Roger Williams--Providence, Rhode Island

From the Massachusetts Bay area, Williams along with some followers traveled into the Narragansett territory, what is today known as Rhode Island. Here he purchased land from the Indians and founded Providence (Winslow 131). The colony was present for a few years without a charter. Without an official claim to the land, there was a fear that others would not acknowledge their claim. So, in 1643, Williams went to England to obtain a charter (Winslow 180-81). When he arrived in England, he looked up the old acquaintances from when he worked at Masham estate (Winslow 180-81). These powerful Puritans in Parliament remembered Roger Williams. Although they may have disagreed with his radical beliefs, they still helped see to it that he received the charter he had come to get. He secured the charter on March 14, 1644, before heading back to Rhode Island (Winslow 180-81).

Rhode Island was a colony where Williams could at least try to put his beliefs and ideas into practice. Before he ever went to get a charter, he worked on setting up a church portraying his Separatist ideas. In 1638, Roger Williams organized such a church. It was the first Baptist church in North America, and Williams was its minister for the first three months (Spear). The church put into practice the Baptist principle of adult baptism. Infant baptism was left behind. You could not become a member of the church based on someone else's membership--you must make that decisions on your own. All the members of the church were rebaptized (Morgan 116). The church was also separated from government affairs. The government had no power to enforce the laws of the First Table (Gaustad 90). These are the first four commandments that while in the Massachusetts Bay Colony, Williams argued were of individual conscience and should not be regulated by the government.

Williams was looking for a church to model the original church of Christ. Just as the churches he had been to in the past did not fit this picture, this church--his church--did not fit the image he had of Christ's original church either. Therefore, a few months after starting the church, Williams left the church (Spear). Williams had spent his life up to this point looking for that one true, pure church. He finally resolved that "no church could attain purity in this world," and eventually withdrew from worship with everyone except his wife (Morgan 116). He believed the only way for a church to be pure is if established like the original church by Jesus Christ, himself. Therefore, he decided his search for a pure church would only be fulfilled by waiting for the Second Coming of Christ (Gaustad 92).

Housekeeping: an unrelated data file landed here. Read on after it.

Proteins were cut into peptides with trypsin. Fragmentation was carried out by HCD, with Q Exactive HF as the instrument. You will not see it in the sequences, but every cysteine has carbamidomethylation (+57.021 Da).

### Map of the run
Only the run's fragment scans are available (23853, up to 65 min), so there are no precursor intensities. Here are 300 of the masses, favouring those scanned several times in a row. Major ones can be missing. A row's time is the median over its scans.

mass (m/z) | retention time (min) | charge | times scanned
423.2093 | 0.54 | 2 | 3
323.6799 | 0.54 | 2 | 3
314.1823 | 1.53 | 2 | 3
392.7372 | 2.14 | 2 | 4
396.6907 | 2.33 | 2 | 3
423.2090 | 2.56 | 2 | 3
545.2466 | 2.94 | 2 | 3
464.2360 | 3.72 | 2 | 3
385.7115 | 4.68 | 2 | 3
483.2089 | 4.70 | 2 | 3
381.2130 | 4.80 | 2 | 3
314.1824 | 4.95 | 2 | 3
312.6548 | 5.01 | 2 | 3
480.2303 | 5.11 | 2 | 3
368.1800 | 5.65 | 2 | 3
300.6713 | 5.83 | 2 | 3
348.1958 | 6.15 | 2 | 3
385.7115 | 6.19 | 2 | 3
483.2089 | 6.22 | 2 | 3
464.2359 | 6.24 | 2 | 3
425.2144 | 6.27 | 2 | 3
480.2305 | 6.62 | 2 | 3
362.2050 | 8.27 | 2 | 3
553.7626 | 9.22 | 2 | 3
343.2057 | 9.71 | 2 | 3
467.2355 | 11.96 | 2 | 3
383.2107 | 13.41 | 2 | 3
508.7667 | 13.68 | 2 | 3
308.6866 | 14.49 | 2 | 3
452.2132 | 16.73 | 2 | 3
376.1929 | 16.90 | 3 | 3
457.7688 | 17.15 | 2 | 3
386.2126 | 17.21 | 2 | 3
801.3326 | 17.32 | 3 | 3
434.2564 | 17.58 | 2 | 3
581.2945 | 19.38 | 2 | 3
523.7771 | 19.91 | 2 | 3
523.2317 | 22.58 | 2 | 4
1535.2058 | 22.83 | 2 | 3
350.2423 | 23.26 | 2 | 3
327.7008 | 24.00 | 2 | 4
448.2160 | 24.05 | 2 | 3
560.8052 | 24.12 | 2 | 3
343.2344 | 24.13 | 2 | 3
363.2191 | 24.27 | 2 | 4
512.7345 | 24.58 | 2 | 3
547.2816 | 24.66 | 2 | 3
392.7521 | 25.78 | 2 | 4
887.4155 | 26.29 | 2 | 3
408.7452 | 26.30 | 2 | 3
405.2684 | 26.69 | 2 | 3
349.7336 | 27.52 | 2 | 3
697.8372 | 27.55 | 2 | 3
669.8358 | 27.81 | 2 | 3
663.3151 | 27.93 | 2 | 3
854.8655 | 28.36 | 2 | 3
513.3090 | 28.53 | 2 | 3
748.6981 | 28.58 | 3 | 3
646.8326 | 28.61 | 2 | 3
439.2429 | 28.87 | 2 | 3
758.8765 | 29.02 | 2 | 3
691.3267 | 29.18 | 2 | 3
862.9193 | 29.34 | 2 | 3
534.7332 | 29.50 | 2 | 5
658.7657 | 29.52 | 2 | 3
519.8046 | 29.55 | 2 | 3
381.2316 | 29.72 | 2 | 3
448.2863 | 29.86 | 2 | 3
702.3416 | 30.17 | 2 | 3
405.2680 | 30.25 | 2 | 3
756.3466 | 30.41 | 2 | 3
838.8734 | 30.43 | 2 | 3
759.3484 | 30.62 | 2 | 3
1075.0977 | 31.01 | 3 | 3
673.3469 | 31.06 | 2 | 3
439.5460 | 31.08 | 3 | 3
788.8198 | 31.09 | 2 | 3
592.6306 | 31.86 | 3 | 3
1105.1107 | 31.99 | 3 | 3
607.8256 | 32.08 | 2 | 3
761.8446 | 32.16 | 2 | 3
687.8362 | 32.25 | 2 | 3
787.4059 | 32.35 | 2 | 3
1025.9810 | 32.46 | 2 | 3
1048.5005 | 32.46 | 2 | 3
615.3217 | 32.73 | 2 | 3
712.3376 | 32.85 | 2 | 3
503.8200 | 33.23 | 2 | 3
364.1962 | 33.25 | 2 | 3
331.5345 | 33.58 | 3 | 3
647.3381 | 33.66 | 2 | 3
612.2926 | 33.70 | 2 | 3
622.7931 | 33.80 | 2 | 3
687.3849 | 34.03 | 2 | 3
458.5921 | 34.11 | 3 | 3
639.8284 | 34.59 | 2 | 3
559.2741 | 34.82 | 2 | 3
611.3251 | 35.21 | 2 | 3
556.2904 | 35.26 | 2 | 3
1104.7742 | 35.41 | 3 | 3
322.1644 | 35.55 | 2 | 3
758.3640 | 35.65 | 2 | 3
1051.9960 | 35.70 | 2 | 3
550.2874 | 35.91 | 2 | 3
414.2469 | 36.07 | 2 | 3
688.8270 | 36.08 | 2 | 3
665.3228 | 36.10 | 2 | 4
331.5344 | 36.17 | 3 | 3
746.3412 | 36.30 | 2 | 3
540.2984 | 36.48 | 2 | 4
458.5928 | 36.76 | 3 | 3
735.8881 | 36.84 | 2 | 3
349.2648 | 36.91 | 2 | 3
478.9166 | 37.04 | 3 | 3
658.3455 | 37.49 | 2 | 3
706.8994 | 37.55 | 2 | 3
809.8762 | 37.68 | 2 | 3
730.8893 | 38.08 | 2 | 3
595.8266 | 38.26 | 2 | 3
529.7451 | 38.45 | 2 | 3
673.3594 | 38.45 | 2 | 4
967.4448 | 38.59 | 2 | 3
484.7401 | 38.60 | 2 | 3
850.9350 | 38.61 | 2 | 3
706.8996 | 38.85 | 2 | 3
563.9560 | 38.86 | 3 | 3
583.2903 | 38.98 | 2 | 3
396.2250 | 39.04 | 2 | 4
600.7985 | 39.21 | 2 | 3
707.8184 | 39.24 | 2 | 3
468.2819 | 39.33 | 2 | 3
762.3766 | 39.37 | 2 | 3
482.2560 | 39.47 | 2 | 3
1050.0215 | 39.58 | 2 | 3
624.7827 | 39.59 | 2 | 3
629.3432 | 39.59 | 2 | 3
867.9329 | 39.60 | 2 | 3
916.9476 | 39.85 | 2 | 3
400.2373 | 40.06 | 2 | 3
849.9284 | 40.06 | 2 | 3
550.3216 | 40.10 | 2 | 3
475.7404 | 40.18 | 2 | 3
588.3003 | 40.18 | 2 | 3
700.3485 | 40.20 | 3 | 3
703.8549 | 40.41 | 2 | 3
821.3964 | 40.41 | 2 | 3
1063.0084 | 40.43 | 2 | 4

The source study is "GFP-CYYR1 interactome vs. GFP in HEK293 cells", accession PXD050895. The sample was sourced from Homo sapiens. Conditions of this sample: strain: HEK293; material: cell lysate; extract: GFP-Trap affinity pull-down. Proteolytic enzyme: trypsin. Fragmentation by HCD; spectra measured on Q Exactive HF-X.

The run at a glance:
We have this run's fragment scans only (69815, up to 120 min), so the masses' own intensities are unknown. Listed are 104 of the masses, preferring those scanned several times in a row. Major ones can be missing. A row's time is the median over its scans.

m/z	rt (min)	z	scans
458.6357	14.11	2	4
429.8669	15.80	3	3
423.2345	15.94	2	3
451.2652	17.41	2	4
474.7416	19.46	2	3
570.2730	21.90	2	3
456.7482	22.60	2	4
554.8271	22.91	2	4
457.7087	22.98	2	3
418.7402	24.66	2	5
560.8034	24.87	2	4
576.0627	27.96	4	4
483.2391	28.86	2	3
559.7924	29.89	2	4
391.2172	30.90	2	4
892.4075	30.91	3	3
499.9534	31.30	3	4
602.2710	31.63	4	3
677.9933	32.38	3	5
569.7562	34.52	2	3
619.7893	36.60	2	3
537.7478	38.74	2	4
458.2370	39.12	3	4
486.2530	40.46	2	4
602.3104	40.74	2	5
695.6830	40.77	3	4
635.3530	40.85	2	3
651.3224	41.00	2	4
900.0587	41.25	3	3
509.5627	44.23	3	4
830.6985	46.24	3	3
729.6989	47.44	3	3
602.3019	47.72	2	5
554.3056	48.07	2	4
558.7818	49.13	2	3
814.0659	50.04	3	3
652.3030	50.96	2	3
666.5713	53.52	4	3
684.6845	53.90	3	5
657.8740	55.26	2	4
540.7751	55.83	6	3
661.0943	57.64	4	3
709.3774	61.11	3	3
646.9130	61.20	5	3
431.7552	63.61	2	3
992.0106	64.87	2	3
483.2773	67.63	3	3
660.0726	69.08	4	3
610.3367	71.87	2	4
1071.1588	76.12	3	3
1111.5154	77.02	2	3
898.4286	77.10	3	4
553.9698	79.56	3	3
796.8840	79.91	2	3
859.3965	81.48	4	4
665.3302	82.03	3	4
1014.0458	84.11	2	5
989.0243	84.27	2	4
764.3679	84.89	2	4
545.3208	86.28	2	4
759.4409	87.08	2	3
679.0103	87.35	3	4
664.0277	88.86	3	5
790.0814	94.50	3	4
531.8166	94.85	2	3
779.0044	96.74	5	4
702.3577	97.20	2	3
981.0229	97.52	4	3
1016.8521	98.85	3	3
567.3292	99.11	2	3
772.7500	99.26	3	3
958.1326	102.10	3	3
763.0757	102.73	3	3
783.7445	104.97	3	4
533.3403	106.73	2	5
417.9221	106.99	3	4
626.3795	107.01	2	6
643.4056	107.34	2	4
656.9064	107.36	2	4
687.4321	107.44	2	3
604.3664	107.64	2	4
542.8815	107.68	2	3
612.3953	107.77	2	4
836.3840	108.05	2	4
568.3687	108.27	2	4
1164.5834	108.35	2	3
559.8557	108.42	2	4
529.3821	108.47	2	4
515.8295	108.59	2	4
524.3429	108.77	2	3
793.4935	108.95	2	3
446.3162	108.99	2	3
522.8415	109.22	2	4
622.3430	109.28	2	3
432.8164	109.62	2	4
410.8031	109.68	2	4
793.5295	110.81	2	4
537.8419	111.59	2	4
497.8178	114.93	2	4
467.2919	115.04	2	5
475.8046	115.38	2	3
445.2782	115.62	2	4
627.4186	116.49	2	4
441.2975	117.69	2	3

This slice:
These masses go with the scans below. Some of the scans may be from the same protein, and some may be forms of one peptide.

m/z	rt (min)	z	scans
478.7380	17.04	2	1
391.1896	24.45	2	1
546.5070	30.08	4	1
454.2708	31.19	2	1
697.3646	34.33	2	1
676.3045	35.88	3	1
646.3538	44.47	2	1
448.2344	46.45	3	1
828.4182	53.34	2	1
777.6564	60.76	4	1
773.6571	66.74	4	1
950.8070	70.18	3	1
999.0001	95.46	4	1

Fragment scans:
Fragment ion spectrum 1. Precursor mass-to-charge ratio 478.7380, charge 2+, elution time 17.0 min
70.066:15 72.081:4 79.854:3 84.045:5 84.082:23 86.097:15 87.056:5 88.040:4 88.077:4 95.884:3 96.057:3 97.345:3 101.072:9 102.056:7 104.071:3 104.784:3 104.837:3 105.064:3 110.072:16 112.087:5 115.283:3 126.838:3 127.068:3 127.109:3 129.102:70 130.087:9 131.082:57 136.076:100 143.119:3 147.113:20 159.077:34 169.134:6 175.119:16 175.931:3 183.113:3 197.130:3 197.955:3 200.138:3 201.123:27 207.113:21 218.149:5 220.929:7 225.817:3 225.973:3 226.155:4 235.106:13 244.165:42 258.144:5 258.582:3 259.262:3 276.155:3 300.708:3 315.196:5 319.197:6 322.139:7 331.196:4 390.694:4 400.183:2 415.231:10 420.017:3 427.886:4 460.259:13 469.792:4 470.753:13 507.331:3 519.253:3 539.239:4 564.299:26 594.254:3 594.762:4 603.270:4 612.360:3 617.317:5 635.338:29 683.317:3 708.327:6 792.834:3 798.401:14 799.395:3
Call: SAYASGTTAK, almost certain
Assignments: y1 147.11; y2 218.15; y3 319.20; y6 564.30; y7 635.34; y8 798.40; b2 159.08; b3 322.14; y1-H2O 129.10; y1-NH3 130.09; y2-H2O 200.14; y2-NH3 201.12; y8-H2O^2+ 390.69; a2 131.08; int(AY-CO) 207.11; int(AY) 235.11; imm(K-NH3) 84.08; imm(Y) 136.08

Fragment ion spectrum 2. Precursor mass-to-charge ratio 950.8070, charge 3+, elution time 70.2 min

Two of the most important guiding principles for Williams' colony were religious freedom/toleration and separation of church and state. In 1644, Roger Williams wrote "The Bloudy Tenent of Persecution," which discussed and promoted the idea of religious freedom. Williams followed this document in 1652, with "The Bloudy Tenent yet More Bloudy," which discussed the second guiding principle--separation of church and state (Shaw). Williams not only wrote about these ideas, but also put them into practice in his colony of Rhode Island.

Rhode Island became known as a haven for religious groups and individuals banished and persecuted elsewhere because of their religious beliefs. Similar to his childhood, Williams once again found himself surrounded by people with differing beliefs from his own. There were several people who looking for religious freedom and toleration found it in Rhode Island. Various divisions of the Baptist religion were among the first religions in this colony. Jews and Quakers also came here to escape religious persecution. After Roger Williams' death other groups such as the Anglicans and the Congregationalists also sought refuge here (Gaustad 175-76). In addition to groups, individuals, such as Anne Hutchinson, who was also banished from the Massachusetts Bay Colony, found Rhode Island to be a haven for religious toleration as well (Spear). Although, Williams may not have agreed with the beliefs of these differing religions, he welcomed them into his colony, nonetheless.

He also practiced the separation of church and state as can be seen in the lack of government involvement in the church. As stated earlier, the civil government had no power to enforce the First Table.

Life In England

Massachusetts Bay Colony

Impact on America


Roger Williams--His Impact on American Society